Some Albertans get COVID-19 vaccine ahead of schedule as pharmacies distribute leftover doses

Some Albertans are getting their COVID-19 vaccine ahead of schedule, as pharmacies work to use up leftover doses.

Read more: ‘Nobody wants to waste them’: What should Canada do with leftover COVID-19 vaccine doses?

On Friday evening, Gwendoline Hunka got a tip from a friend that a number of pharmacies in Edmonton had doses that would go to waste if not used.

She called a Whyte Avenue pharmacy at 10:30 p.m. and was told she could get an appointment Saturday afternoon.

Gwendoline Hunka on Monday, April 5. Wes Rosa/Global News

Hunka is eligible for Phase 2B in Alberta’s vaccine rollout, but her age group is not yet in the vaccine booking range.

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Currently, only people born in 1963 or older are eligible to book for Phase 2B.

By April 23, all Albertans eligible in 2B will be allowed to book, the province said Monday.

Read more: Alberta begins Phase 2B of COVID-19 vaccine rollout

When she was given the opportunity to be vaccinated earlier than expected, Hunka said she felt mixed emotions.

“While I am super grateful, I do carry that guilt. I want my nurses to be safe. I want healthcare workers to be safe,” she said.

“I want to be protected because I know I’m at risk but I want the people taking care of me to be protected too.”

Hunka was able to get nearly a dozen other people, also in 2B, signed up at the pharmacy for extra doses.

Hunka said she’s grateful for the unexpected Pfizer dose but has concerns about how she found out about the leftover doses.

“It shouldn’t be vaccination by gossip,” she said.

“I’m sure there are people in this category that haven’t gotten it because they don’t have someone to tell them it’s available.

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“It’s not fair and it shouldn’t be that way.”

Click to play video: 'Montreal COVID-19 vaccine appointments going un-filled' Montreal COVID-19 vaccine appointments going un-filled

Montreal COVID-19 vaccine appointments going un-filled

The Pfizer-BioNTech coronavirus vaccine can be stored and shipped “at standard freezer temperatures” for up to 14 days, Health Canada said.

Read more: Health Canada allows warmer storage conditions for Pfizer COVID-19 vaccine

An Edmonton pharmacist told Global News in March that the frozen Pfizer vaccine comes to them thawed.

“We have 120 hours from the time that it is taken out of the freezer at the distribution centre to use it,” said Pam Lavold, who is also the owner of The Medicine Shoppe Whitemud Crossing.

Bruce Winston, the president of the Alberta Pharmacists’ Association, said by the time the pharmacies get the shipment, they usually have four days to administer all the shots before they expire.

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Read more: Overflow lists and creative solutions: How provinces are using up leftover vaccines

Alberta Health said all pharmacies are given explicit guidance on booking and utilizing a waitlist to ensure that doses aren’t wasted.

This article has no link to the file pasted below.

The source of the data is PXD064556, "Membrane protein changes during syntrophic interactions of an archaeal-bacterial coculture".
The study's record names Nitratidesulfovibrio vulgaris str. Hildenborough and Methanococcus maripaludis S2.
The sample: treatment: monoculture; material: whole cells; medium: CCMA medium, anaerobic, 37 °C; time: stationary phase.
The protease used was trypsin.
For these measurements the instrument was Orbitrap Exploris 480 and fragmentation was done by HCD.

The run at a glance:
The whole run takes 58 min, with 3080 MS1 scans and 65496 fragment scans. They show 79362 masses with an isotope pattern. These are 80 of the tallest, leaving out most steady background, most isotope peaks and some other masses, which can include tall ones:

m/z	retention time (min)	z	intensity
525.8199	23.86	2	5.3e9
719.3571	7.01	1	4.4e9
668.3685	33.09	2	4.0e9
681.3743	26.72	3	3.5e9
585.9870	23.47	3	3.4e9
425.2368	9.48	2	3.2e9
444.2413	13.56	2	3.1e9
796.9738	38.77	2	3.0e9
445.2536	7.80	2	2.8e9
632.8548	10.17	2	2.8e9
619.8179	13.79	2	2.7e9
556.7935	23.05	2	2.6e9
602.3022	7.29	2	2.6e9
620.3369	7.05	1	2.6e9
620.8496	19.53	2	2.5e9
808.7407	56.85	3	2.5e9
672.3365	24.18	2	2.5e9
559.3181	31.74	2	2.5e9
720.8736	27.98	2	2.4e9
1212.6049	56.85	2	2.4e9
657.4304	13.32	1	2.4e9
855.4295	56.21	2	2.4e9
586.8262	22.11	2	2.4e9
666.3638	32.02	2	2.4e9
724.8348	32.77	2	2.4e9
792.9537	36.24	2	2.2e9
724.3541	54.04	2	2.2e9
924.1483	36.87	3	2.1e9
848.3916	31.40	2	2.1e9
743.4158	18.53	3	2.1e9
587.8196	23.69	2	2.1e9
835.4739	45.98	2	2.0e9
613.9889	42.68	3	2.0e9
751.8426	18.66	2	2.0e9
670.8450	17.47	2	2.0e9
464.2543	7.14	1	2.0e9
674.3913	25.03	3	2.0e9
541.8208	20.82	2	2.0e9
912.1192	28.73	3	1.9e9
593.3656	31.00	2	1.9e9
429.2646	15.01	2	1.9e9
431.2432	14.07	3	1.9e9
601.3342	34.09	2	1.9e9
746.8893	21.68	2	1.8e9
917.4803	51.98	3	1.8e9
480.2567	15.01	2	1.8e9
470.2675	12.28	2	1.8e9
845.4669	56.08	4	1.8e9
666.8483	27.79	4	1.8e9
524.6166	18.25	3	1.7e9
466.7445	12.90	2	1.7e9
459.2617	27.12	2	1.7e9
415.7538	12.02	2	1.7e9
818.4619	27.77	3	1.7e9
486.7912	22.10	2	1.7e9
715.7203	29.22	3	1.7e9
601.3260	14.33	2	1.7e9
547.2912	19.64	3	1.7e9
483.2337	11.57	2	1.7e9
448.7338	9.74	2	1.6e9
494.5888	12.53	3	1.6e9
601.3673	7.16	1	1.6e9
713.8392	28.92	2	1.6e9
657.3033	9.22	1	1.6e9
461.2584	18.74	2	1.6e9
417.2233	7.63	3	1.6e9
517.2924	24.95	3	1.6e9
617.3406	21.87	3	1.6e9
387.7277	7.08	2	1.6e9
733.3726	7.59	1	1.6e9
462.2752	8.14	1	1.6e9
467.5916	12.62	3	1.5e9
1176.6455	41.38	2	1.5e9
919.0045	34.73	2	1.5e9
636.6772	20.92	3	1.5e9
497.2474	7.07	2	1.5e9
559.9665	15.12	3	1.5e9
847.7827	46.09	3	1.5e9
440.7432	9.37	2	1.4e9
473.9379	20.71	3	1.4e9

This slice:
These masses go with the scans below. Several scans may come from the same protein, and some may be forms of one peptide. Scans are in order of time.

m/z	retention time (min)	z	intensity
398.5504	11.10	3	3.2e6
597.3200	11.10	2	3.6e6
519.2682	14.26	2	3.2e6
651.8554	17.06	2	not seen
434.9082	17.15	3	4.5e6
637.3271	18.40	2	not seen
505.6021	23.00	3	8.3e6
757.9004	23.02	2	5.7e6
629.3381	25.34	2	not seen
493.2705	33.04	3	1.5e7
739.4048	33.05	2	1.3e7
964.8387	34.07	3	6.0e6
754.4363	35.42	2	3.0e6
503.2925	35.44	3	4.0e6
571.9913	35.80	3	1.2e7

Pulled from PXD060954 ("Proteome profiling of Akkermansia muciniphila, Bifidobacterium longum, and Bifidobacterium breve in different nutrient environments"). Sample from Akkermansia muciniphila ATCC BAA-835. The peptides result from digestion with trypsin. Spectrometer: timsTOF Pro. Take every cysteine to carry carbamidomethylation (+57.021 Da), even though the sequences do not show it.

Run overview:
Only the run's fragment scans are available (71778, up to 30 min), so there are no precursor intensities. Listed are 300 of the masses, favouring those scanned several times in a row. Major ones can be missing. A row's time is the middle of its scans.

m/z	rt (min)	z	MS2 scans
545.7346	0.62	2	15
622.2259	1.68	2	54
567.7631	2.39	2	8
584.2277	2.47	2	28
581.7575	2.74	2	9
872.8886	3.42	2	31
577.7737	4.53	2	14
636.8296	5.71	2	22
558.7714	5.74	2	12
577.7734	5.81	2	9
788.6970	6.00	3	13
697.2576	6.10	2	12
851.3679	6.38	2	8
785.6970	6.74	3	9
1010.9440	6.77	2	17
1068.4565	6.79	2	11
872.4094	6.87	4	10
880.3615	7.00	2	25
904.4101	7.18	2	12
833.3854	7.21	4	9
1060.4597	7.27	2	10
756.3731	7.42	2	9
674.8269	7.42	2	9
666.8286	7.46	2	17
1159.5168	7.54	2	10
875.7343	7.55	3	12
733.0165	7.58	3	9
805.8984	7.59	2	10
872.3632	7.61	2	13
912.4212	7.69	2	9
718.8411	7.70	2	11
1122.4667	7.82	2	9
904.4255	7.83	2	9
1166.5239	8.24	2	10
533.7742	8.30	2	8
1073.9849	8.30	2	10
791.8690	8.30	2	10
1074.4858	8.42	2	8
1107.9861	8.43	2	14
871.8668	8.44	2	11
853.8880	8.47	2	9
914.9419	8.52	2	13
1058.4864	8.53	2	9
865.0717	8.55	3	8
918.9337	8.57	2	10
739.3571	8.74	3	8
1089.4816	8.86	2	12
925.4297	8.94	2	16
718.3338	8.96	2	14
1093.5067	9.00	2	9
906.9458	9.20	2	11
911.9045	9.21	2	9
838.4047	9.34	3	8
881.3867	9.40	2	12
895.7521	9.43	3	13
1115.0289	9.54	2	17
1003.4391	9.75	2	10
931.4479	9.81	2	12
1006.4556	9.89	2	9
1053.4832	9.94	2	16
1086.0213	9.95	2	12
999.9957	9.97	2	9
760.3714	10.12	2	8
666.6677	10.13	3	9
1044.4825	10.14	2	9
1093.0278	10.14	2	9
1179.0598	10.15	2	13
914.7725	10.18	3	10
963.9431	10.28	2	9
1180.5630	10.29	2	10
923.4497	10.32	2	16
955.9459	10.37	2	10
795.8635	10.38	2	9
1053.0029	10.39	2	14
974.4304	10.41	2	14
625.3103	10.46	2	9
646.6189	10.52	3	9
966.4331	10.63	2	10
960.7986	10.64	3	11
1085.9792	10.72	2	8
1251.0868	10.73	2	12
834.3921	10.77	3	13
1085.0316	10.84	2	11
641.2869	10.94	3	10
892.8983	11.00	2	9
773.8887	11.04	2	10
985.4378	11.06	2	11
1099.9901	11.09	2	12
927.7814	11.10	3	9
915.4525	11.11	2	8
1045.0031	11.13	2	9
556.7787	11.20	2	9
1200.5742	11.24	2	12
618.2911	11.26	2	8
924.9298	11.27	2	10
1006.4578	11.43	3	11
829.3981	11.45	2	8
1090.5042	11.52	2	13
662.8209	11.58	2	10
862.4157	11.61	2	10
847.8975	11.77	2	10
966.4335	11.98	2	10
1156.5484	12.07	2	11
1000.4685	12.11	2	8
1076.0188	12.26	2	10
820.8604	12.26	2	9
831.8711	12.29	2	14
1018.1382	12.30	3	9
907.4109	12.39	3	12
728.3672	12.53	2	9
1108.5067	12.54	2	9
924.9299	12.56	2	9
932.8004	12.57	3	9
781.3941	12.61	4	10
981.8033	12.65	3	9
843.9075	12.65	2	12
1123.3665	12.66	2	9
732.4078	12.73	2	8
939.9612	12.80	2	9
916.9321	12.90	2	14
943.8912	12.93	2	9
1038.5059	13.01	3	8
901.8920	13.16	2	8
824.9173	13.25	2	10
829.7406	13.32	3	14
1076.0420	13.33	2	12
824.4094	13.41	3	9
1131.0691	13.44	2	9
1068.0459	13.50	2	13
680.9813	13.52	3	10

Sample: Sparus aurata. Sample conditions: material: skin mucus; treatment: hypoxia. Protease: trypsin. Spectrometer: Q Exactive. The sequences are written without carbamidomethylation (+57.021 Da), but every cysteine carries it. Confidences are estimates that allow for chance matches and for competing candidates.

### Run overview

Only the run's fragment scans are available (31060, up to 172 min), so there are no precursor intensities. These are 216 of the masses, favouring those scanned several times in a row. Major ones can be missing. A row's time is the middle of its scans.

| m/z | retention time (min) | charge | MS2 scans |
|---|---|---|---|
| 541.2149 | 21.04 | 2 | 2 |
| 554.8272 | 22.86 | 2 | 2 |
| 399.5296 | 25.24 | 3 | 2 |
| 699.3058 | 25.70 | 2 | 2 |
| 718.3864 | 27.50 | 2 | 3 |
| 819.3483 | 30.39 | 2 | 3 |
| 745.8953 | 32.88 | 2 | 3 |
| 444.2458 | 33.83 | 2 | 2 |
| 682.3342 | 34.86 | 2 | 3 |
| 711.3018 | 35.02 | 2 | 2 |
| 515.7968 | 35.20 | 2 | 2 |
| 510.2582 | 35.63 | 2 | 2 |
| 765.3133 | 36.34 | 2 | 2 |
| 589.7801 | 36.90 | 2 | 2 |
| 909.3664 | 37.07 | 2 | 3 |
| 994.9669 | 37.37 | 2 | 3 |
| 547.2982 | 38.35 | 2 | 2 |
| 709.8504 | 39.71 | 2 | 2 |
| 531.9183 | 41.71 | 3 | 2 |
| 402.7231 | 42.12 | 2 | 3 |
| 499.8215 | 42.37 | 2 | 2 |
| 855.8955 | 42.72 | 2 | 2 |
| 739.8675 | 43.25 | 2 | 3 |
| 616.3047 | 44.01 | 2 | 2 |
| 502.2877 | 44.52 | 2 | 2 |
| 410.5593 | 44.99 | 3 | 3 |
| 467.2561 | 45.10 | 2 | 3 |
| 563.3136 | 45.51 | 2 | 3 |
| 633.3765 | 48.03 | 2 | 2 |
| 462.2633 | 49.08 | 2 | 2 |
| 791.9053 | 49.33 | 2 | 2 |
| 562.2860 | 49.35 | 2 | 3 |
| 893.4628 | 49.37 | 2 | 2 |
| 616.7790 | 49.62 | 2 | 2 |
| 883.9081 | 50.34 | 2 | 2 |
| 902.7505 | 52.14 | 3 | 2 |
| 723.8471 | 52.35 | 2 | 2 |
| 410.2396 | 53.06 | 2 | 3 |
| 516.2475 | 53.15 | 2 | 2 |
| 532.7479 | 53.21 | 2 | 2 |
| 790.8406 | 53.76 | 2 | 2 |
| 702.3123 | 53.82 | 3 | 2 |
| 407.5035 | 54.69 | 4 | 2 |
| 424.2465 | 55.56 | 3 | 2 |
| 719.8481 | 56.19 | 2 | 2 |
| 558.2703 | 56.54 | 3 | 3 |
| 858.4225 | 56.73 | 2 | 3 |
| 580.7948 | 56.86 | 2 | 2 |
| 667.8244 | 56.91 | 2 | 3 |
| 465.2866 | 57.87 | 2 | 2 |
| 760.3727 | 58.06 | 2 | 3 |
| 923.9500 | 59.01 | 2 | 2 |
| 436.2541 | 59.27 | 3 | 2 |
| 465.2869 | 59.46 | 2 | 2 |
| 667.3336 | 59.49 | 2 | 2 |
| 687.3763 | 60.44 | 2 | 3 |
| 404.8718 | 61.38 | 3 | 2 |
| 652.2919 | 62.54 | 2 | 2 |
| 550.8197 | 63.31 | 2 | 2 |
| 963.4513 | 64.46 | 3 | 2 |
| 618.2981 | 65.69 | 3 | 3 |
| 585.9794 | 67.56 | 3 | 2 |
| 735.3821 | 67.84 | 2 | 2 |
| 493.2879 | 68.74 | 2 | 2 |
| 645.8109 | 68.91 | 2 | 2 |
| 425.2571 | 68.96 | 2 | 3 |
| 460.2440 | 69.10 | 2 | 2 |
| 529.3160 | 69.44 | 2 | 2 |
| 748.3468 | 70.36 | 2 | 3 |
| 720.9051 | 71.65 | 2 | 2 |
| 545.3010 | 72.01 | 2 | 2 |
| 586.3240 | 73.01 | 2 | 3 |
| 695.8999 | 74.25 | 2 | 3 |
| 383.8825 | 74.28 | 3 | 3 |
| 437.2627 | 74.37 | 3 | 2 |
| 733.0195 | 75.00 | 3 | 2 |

“Pharmacies can include a variety of individuals on the waiting list, but are required to align it with Alberta’s immunization approach,” Alberta Health spokesperson Tom McMillan told Global News late last week.

McMillan said the waiting list must prioritize giving expiring vaccines first to people who are already eligible in the current or previous phases.

“From there, pharmacies must prioritize individuals eligible in the next birth years of Phase 2B, Phase 2C and, if still no one is available, offer the expiring vaccine to the oldest individual possible,” he said.

Hunka said she and other friends in later 2B age groups have received messages asking why they qualified to get a dose.

Click to play video: 'Ethical debate over COVID-19 lotteries for vaccine leftovers' Ethical debate over COVID-19 lotteries for vaccine leftovers

Ethical debate over COVID-19 lotteries for vaccine leftovers

“Somebody would look at me and say: ‘She doesn’t look sick… she looks super healthy,’” Hunka, who has Crohn’s disease, said.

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“I have friends who are sicker than I am and even they feel guilty about it cause it’s like: ‘Well why do you deserve it?’”

Read more: Experts weigh in on how to manage unused COVID-19 vaccines & unfilled appointments in Ontario

Hunka said she is concerned that vaccine shaming will lead others to not jump at the opportunity of receiving a vaccine when offered.

“You don’t know someone else’s situation. You don’t know the intricacies that go with that.

“We should just be happy that doses are getting into arms.

“The pharmacies wouldn’t give somebody the shot if they knew it was the wrong thing to do,” she said. “If you have the opportunity, take it. It’s better to have vaccines in arms than in the trash.”

With files from Global News’ Chris Chacon

© 2021 Global News, a division of Corus Entertainment Inc.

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